Goodbye job applications, hello dream career
Seize control of your career and design the future you deserve with LW career

How to future-proof your firm

For boutiques, being future-proof is — or should be — high on the priority list. Here, these boutique firm leaders share their tips and tricks on what works and what doesn’t.

user iconLauren Croft 08 June 2023 SME Law
expand image

Future-proofing a boutique business — or any business — is a key consideration for many in the face of a global economic downturn and potential recession looming.

While this can involve adopting a number of strategies and practices to anticipate and adapt to upcoming changes in the market and legal industry — something that has been widely discussed in the profession — there are a number of key factors to consider.

These include, ALA Law director Amanda Little told Lawyers Weekly, embracing legal tech, improving digital literacy and maintaining a flexible workplace, among other factors.


“Ensure your firm is up to date with the latest technology and tools, investing in the best practice management software, automation systems and artificial intelligence for all aspects of the firm’s business. Encourage staff to understand and effectively use technology, by fostering a culture of continual learning to keep pace with emerging digital trends,” she said.

“Cultivate a flexible work environment with fluid and flexible working arrangements; adopt policies that accommodate the preferences of the new generation of lawyers; invest in technology infrastructure to attract and retain top talent. Invest in your talent by way of talent development: create a solid succession plan for the future of the firm by providing a framework for identifying and growing future leaders.”

In addition, Ms Little noted that her firm has implemented both client-centric practices and innovation within their team, as well as keeping a close eye on “emerging trends, disruptors, innovators and thinkers” within the profession.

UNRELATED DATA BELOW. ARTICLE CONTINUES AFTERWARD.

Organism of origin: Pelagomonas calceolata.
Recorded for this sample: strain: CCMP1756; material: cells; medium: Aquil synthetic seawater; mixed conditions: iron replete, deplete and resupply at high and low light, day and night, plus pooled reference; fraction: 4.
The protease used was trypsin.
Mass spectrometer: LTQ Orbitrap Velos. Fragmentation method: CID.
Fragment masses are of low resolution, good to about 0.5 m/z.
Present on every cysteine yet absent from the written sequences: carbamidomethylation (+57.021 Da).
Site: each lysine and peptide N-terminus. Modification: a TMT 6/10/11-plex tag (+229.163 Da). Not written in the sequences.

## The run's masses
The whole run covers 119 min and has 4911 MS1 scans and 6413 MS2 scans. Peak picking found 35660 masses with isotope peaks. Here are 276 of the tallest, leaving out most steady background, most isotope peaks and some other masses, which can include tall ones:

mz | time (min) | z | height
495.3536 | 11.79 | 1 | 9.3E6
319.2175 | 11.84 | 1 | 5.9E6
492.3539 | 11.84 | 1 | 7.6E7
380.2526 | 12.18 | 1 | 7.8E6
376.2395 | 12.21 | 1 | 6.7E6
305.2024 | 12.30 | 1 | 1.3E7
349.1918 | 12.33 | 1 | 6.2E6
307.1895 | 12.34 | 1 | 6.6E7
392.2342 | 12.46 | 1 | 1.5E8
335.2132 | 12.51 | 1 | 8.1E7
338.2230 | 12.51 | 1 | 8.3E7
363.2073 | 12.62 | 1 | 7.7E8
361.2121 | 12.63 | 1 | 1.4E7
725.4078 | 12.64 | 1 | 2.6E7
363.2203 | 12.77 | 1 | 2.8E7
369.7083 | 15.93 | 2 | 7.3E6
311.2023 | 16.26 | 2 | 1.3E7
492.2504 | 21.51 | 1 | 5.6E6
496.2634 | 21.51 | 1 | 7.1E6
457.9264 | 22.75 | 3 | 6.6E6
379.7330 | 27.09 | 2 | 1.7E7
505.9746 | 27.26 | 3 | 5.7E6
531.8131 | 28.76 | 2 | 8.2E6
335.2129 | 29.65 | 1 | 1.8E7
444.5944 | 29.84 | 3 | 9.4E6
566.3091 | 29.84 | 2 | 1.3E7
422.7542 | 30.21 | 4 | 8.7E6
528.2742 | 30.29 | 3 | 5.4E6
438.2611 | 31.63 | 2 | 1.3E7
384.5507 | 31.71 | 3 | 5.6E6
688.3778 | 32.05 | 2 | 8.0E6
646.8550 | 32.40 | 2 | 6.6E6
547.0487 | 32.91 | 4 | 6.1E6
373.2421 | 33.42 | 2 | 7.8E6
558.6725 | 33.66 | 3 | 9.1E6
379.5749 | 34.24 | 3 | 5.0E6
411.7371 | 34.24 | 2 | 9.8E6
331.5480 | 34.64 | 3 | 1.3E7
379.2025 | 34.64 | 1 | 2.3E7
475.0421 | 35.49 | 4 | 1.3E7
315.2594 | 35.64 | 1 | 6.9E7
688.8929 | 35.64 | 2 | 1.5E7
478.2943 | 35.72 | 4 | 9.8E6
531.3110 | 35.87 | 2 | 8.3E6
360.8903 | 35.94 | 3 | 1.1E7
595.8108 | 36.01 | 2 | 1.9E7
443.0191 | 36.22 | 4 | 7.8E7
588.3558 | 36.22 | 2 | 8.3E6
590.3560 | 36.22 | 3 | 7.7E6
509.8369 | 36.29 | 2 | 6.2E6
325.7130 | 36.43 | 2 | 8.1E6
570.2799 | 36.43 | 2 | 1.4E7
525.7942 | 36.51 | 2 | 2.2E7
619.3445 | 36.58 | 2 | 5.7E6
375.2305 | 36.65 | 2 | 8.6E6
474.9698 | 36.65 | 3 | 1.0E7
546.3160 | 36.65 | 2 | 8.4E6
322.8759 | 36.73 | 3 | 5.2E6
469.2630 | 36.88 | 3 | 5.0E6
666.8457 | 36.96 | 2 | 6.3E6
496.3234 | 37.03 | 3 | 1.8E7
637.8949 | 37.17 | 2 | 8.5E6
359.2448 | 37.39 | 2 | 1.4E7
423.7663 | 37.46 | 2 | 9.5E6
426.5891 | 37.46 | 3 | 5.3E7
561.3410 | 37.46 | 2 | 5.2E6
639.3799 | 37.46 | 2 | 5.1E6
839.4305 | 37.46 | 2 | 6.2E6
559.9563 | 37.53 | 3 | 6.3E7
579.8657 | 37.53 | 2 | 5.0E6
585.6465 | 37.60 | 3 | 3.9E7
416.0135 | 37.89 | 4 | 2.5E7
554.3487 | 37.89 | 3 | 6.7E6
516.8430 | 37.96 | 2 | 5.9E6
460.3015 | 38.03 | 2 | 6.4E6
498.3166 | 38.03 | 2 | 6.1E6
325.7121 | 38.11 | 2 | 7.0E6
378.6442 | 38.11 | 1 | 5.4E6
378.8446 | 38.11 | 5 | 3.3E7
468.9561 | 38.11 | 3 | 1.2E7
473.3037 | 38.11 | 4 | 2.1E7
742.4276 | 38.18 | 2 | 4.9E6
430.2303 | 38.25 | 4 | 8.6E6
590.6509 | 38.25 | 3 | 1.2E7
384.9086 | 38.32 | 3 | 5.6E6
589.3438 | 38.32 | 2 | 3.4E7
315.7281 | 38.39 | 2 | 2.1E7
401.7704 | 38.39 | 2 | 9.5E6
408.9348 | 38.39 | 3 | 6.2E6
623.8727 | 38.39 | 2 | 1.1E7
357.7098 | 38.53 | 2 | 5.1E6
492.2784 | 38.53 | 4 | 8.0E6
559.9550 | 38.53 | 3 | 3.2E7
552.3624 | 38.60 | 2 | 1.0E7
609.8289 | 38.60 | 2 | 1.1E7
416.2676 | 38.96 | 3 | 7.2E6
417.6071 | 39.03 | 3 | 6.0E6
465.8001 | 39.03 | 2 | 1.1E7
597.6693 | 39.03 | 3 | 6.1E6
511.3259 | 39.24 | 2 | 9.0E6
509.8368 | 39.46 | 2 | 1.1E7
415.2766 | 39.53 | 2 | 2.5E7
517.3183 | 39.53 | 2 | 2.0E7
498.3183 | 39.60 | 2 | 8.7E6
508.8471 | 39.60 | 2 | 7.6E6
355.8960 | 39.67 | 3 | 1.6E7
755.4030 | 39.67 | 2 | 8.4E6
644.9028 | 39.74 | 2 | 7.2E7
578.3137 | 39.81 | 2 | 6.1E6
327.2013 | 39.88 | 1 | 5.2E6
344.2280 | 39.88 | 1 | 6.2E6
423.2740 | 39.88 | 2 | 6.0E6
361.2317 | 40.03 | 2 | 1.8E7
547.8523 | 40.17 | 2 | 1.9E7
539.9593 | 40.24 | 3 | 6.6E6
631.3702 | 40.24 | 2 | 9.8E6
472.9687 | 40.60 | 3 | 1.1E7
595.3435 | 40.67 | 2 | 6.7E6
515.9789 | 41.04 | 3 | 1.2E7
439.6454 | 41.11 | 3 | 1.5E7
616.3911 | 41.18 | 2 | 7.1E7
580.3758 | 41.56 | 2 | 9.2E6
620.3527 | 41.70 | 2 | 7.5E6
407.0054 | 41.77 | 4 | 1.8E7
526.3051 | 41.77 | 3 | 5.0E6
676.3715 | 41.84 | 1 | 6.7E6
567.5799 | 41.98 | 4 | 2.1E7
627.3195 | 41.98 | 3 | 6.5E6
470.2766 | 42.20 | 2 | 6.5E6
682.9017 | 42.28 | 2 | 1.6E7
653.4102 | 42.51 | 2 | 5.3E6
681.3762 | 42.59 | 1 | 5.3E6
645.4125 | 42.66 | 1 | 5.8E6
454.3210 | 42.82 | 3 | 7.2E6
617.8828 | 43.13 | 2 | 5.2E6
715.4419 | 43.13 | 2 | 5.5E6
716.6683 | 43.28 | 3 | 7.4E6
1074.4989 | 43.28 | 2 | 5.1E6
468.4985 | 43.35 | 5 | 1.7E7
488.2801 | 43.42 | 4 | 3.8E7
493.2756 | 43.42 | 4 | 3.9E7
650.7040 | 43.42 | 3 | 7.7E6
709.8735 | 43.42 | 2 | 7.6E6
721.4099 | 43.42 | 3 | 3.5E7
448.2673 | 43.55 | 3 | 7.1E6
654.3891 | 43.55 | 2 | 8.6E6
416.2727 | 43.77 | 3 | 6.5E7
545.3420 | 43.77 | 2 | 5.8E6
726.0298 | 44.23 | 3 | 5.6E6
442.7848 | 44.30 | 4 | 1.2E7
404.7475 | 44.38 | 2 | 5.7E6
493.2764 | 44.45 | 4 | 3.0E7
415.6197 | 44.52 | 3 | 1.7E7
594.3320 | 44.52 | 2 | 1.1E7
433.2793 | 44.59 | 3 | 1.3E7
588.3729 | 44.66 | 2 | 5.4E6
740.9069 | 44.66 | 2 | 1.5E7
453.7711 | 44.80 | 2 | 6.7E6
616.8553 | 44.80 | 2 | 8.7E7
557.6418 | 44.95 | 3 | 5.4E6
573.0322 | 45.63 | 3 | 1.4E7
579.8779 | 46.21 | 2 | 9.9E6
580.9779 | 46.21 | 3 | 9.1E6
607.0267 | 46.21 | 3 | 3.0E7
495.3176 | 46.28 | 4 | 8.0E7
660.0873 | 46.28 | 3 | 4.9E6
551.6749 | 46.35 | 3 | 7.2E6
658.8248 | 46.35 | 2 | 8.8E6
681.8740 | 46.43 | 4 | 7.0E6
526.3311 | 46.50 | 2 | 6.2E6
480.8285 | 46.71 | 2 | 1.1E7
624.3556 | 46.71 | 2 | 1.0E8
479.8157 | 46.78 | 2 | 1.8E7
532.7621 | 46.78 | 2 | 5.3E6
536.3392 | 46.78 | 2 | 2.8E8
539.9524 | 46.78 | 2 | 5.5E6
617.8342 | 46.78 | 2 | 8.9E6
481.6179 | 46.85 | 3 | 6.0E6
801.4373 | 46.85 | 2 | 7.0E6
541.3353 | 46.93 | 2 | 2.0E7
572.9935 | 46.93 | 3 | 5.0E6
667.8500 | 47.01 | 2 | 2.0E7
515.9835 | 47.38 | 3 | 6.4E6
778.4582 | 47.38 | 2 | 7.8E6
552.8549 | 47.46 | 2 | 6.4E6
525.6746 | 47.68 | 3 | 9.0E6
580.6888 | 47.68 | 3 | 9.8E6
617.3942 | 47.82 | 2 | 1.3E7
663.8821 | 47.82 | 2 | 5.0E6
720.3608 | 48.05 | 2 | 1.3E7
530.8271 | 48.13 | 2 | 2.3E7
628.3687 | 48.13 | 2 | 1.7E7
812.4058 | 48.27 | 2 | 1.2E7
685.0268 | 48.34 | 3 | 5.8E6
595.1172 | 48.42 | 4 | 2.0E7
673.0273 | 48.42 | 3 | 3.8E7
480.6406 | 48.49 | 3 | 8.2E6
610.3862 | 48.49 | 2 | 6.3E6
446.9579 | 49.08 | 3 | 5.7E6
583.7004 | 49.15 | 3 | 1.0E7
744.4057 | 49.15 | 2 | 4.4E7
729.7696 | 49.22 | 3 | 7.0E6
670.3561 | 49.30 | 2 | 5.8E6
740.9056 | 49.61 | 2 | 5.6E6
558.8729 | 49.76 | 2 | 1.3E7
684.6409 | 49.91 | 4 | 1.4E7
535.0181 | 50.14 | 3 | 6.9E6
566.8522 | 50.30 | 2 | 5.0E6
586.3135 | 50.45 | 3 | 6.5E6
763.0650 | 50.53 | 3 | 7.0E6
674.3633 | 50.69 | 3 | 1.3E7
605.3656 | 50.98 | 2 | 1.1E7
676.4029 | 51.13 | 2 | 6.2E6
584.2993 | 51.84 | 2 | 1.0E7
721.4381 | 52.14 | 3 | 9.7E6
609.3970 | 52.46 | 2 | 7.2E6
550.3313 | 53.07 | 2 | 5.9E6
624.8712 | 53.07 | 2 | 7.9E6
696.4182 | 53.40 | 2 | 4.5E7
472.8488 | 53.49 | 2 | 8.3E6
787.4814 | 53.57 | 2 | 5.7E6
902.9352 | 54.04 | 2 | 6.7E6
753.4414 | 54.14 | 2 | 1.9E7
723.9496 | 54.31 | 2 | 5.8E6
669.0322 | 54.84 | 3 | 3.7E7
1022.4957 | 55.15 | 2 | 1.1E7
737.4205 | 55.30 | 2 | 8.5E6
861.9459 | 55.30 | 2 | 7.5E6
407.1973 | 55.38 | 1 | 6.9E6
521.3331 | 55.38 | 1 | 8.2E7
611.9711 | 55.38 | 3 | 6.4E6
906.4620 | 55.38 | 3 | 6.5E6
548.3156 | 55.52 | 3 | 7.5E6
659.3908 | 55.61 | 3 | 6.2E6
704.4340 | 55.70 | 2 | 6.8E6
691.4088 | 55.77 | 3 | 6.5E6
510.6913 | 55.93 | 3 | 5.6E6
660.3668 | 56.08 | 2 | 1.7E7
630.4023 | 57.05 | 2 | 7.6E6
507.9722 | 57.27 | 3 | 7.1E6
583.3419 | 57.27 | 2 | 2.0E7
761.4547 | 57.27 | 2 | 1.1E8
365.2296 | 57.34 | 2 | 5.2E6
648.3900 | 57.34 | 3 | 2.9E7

On a similar note, Redenbach Legal principal solicitor Keith Redenbach said that by keeping an eye on the market, he spotted the trend of artificial intelligence over a decade ago.

“Over 20 years ago, I developed an interest in technology and founded a number of technology companies, which have become very successful. Most recently, my firm was listed as a Microsoft ISV partner, and, as a result, have access to cutting-edge technology, which has been developed and continues to be developed,” he said.

“As a firm that provides specialist legal services, it is important to understand your market better than anybody else. It’s even important to understand your market better than your own clients. And even better, it is important to understand your market better than other firms’ clients.

“Once you understand the market, you will, almost immediately, be in a superior position to be able to react to trends and even set them. As the saying goes, you can either act or be acted upon.”

For Danny King Legal (DKL) principal Danny King, delving into new technology has also been important for future-proofing her firm, in addition to succession planning.

“Future-proofing a boutique firm begins with a detailed strategy, as it ensures we are aligned as a business on our objectives and our values too. Both seeking and accepting feedback from the wider team is also crucial to develop a workplace where each member feels valued. And from a business development point of view, carefully considering new technology advancements and being across leading industry insights is critical to remaining competitive,” she outlined.